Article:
Earlier this fall, another Fellow had brought concerns to management about being targeted by a student through physical intimidation ,verbal threats, and cyberbullying since early September. The floor she lived on was trashed and the door to her room was tagged with sexually derogatory slurs, but it fell on deaf ears. Management allowed the harassment to continue, undermining her authority to issue sanctions to students. According to sources consulted for this article, the situation finally spun out of control two months later resulting in a brawl breaking out on the floor involving approximately 50 students.
Residence Fellows are among the most overworked and precariously employed on a university campus. They are the front line workers for students living in residence and are expected to maintain a high level of visibility. Carleton University describes the Residence Fellow position as encompassing a scope of roles including “leader, administrator, facilitator, and educator.” The position is usually reserved for upper-year undergraduate student-workers who deal with a multitude of issues in their jobs from underage drinking to sexual assault and suicide intervention.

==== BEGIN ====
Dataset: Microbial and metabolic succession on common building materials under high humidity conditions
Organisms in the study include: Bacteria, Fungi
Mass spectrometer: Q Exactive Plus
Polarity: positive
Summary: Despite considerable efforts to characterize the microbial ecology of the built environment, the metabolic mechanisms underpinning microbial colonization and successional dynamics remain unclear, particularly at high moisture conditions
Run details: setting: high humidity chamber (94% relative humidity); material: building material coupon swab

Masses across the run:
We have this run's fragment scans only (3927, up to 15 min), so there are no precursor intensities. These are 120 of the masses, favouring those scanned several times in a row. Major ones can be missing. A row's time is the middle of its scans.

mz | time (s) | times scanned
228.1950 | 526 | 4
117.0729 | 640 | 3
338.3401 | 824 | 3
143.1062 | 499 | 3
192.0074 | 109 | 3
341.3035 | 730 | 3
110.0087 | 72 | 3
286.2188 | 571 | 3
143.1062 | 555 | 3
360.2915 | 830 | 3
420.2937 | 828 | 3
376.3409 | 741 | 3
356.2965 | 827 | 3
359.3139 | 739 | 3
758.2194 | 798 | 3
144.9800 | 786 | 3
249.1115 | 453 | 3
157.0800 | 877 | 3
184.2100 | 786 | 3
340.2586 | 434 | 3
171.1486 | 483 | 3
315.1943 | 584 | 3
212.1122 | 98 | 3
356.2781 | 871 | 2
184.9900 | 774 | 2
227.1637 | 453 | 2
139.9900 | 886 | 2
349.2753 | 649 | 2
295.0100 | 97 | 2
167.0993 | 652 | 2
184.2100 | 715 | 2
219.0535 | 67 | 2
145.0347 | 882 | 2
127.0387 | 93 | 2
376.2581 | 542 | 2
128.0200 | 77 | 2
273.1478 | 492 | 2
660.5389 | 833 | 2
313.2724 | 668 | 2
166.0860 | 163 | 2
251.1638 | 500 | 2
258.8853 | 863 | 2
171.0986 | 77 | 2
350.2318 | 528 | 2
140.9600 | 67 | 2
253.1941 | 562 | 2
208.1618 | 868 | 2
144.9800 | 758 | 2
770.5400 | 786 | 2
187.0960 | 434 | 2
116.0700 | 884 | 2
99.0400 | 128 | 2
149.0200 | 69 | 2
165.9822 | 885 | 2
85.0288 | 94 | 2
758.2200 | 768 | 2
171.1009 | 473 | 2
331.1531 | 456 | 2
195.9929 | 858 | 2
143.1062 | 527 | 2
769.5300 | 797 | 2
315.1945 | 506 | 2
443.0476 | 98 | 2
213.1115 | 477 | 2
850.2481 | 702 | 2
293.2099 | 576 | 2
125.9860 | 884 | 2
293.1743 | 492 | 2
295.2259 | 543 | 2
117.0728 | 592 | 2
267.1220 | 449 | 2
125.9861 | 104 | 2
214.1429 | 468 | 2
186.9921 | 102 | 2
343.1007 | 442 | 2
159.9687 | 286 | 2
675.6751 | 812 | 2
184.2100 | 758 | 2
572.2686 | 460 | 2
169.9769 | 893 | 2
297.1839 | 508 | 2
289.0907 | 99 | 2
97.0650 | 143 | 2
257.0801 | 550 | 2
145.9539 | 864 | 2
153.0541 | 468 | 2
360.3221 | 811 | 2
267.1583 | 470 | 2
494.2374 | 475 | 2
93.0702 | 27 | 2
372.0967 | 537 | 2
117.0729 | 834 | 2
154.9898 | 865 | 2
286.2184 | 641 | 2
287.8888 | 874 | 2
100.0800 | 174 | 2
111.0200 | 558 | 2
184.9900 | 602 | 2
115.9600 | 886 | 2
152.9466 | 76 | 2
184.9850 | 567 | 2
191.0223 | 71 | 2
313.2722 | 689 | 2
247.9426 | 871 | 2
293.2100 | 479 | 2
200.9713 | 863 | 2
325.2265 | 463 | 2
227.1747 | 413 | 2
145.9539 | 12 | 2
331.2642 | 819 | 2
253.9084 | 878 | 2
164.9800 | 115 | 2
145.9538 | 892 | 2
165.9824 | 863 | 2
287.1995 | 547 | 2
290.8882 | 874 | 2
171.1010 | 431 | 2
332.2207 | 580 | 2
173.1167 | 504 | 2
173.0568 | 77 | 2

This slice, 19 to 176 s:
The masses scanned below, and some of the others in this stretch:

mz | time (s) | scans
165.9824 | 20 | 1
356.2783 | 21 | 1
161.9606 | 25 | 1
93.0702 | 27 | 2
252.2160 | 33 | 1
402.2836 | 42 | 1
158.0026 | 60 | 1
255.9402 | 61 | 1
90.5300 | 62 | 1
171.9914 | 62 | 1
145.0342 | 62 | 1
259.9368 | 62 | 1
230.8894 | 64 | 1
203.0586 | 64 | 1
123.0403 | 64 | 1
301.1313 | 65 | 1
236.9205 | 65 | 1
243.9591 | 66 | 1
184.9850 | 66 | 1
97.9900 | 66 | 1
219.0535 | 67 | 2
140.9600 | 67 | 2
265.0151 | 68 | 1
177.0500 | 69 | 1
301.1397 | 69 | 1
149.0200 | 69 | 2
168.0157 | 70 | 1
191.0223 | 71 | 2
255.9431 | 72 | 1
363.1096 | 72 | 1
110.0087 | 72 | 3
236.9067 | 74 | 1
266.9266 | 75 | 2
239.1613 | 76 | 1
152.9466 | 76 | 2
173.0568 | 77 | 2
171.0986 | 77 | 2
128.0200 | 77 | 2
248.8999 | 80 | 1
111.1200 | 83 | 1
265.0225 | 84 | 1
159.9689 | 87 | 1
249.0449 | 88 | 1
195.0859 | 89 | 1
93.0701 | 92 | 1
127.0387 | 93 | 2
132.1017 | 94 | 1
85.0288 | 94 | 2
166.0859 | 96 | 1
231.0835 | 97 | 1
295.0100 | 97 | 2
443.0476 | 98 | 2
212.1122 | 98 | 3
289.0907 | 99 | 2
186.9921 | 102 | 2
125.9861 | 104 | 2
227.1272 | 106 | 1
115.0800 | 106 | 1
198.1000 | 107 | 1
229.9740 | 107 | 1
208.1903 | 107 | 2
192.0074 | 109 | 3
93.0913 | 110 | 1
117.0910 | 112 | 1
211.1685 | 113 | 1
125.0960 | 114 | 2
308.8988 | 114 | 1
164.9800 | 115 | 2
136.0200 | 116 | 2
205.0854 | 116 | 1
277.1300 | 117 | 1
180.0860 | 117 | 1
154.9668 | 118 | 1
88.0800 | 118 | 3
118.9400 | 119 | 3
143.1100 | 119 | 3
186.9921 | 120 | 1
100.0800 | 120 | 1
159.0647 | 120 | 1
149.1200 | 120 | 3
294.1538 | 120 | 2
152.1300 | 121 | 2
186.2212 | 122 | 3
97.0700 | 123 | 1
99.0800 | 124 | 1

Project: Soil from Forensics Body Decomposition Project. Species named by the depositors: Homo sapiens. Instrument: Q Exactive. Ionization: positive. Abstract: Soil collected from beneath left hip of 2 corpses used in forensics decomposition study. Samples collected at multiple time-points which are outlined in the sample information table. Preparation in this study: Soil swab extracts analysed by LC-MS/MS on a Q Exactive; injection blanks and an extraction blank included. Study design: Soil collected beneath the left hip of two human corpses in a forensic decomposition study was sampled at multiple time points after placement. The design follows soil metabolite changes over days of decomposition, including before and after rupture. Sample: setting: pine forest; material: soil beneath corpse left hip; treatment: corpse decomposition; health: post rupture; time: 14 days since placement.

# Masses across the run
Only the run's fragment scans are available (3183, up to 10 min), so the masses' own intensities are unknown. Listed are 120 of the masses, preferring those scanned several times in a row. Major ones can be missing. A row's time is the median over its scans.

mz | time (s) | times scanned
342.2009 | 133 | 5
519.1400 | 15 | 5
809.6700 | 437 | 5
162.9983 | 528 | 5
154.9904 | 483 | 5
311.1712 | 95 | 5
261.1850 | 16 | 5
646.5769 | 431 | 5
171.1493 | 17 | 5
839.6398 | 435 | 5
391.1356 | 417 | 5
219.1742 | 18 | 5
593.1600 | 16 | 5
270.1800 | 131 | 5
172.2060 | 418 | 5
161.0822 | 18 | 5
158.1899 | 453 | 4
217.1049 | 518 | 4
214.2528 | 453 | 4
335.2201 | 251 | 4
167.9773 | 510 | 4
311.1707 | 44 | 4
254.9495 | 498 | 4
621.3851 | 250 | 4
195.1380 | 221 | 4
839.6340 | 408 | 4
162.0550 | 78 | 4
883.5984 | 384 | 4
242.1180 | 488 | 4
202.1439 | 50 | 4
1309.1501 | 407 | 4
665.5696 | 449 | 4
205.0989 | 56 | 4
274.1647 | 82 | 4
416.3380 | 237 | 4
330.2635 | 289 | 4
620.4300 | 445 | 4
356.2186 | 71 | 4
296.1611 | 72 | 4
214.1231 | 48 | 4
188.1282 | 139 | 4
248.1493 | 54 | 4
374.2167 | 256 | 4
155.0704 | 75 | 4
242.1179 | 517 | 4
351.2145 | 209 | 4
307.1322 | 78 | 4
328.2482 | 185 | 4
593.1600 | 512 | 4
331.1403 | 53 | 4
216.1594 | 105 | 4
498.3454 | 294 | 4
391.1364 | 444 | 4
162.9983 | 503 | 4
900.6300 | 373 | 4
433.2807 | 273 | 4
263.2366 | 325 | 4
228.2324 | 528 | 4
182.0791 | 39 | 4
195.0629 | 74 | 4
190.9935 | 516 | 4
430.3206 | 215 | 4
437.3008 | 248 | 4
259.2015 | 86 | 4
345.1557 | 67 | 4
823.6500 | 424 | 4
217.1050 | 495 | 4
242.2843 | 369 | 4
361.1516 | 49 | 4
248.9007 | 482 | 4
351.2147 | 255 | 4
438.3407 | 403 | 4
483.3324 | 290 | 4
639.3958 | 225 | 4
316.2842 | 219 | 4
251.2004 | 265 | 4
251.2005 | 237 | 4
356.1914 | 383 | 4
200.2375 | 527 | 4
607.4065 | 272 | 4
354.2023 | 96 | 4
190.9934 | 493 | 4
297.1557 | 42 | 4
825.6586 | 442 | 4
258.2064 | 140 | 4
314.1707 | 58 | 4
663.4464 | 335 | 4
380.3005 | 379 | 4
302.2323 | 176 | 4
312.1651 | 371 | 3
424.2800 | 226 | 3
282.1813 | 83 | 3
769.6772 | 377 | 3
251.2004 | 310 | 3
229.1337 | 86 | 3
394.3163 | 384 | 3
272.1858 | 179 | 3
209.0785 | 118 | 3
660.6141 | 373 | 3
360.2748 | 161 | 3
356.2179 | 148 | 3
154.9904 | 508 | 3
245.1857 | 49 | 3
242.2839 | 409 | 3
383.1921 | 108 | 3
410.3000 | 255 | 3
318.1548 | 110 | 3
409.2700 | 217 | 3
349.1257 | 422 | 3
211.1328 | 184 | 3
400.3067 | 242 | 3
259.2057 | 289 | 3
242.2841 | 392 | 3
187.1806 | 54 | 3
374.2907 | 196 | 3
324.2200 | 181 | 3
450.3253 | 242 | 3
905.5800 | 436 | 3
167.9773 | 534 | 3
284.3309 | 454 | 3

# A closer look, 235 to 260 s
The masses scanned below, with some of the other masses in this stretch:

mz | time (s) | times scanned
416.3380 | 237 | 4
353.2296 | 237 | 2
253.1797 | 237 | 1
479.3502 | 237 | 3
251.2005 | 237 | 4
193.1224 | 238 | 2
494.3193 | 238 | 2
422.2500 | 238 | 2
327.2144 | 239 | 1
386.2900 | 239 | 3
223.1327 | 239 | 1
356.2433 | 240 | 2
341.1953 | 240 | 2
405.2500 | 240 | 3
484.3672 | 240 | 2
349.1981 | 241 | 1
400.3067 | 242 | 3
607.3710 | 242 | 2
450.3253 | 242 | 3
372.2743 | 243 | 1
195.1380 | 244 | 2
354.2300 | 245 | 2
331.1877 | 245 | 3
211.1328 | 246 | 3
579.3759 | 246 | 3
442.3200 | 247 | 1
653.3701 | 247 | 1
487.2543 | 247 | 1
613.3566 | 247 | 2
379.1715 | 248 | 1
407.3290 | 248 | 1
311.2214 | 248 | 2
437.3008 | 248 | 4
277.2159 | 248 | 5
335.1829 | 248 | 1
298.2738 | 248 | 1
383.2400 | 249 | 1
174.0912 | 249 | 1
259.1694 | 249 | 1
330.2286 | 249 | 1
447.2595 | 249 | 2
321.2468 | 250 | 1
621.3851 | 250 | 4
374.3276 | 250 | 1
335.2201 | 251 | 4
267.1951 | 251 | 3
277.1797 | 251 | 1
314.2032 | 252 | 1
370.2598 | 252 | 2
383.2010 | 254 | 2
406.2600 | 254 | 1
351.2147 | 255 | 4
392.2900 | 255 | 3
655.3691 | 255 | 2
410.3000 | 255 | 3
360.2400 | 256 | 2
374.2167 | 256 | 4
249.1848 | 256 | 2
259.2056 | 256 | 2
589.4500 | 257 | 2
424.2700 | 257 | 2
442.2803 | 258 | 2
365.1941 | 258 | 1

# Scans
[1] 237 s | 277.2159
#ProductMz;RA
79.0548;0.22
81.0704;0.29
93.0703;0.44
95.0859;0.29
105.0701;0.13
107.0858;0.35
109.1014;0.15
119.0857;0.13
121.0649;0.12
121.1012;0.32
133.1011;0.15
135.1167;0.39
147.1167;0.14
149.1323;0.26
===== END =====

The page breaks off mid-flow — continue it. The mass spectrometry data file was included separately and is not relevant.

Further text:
Residence Fellows had been organizing to form a union for several weeks since early November, putting themselves at great risk in the process. A union could have raised awareness of the issues Residence Fellows face as university employees, pressured the University to sit down and negotiate a fair collective agreement, and allowed workers to grieve Housing Services’ failure to comply with the Occupational Health and Safety Act.
Residence Fellows were succeeding until they received shocking news on December 1 of this year from the Canadian Union of Public Employees (CUPE) – which boasts a membership of over 627,000 workers – that the union would not be accepting them after all.
The decision came from on high: the President’s office at CUPE National. Once the news surfaced the organizers were outed to management at Carleton. Workers were threatened with being fired for even mentioning the word “union.” Organizers were cut off from any support, leaving them to deal with potentially volatile situations on their own. Isolation and retaliation made their working conditions intolerable.
By December 7, three workers, including Marina Tronina and Miranda Moores, resigned as a result. Because their employment was tied to their room and board on campus, this meant losing their homes as well. Moores explains, “We can’t work there anymore. Understand we didn’t resign simply because the environment was hostile; we resigned because we could not work there safely. It is too dangerous.”
A union campaign squashed… by a union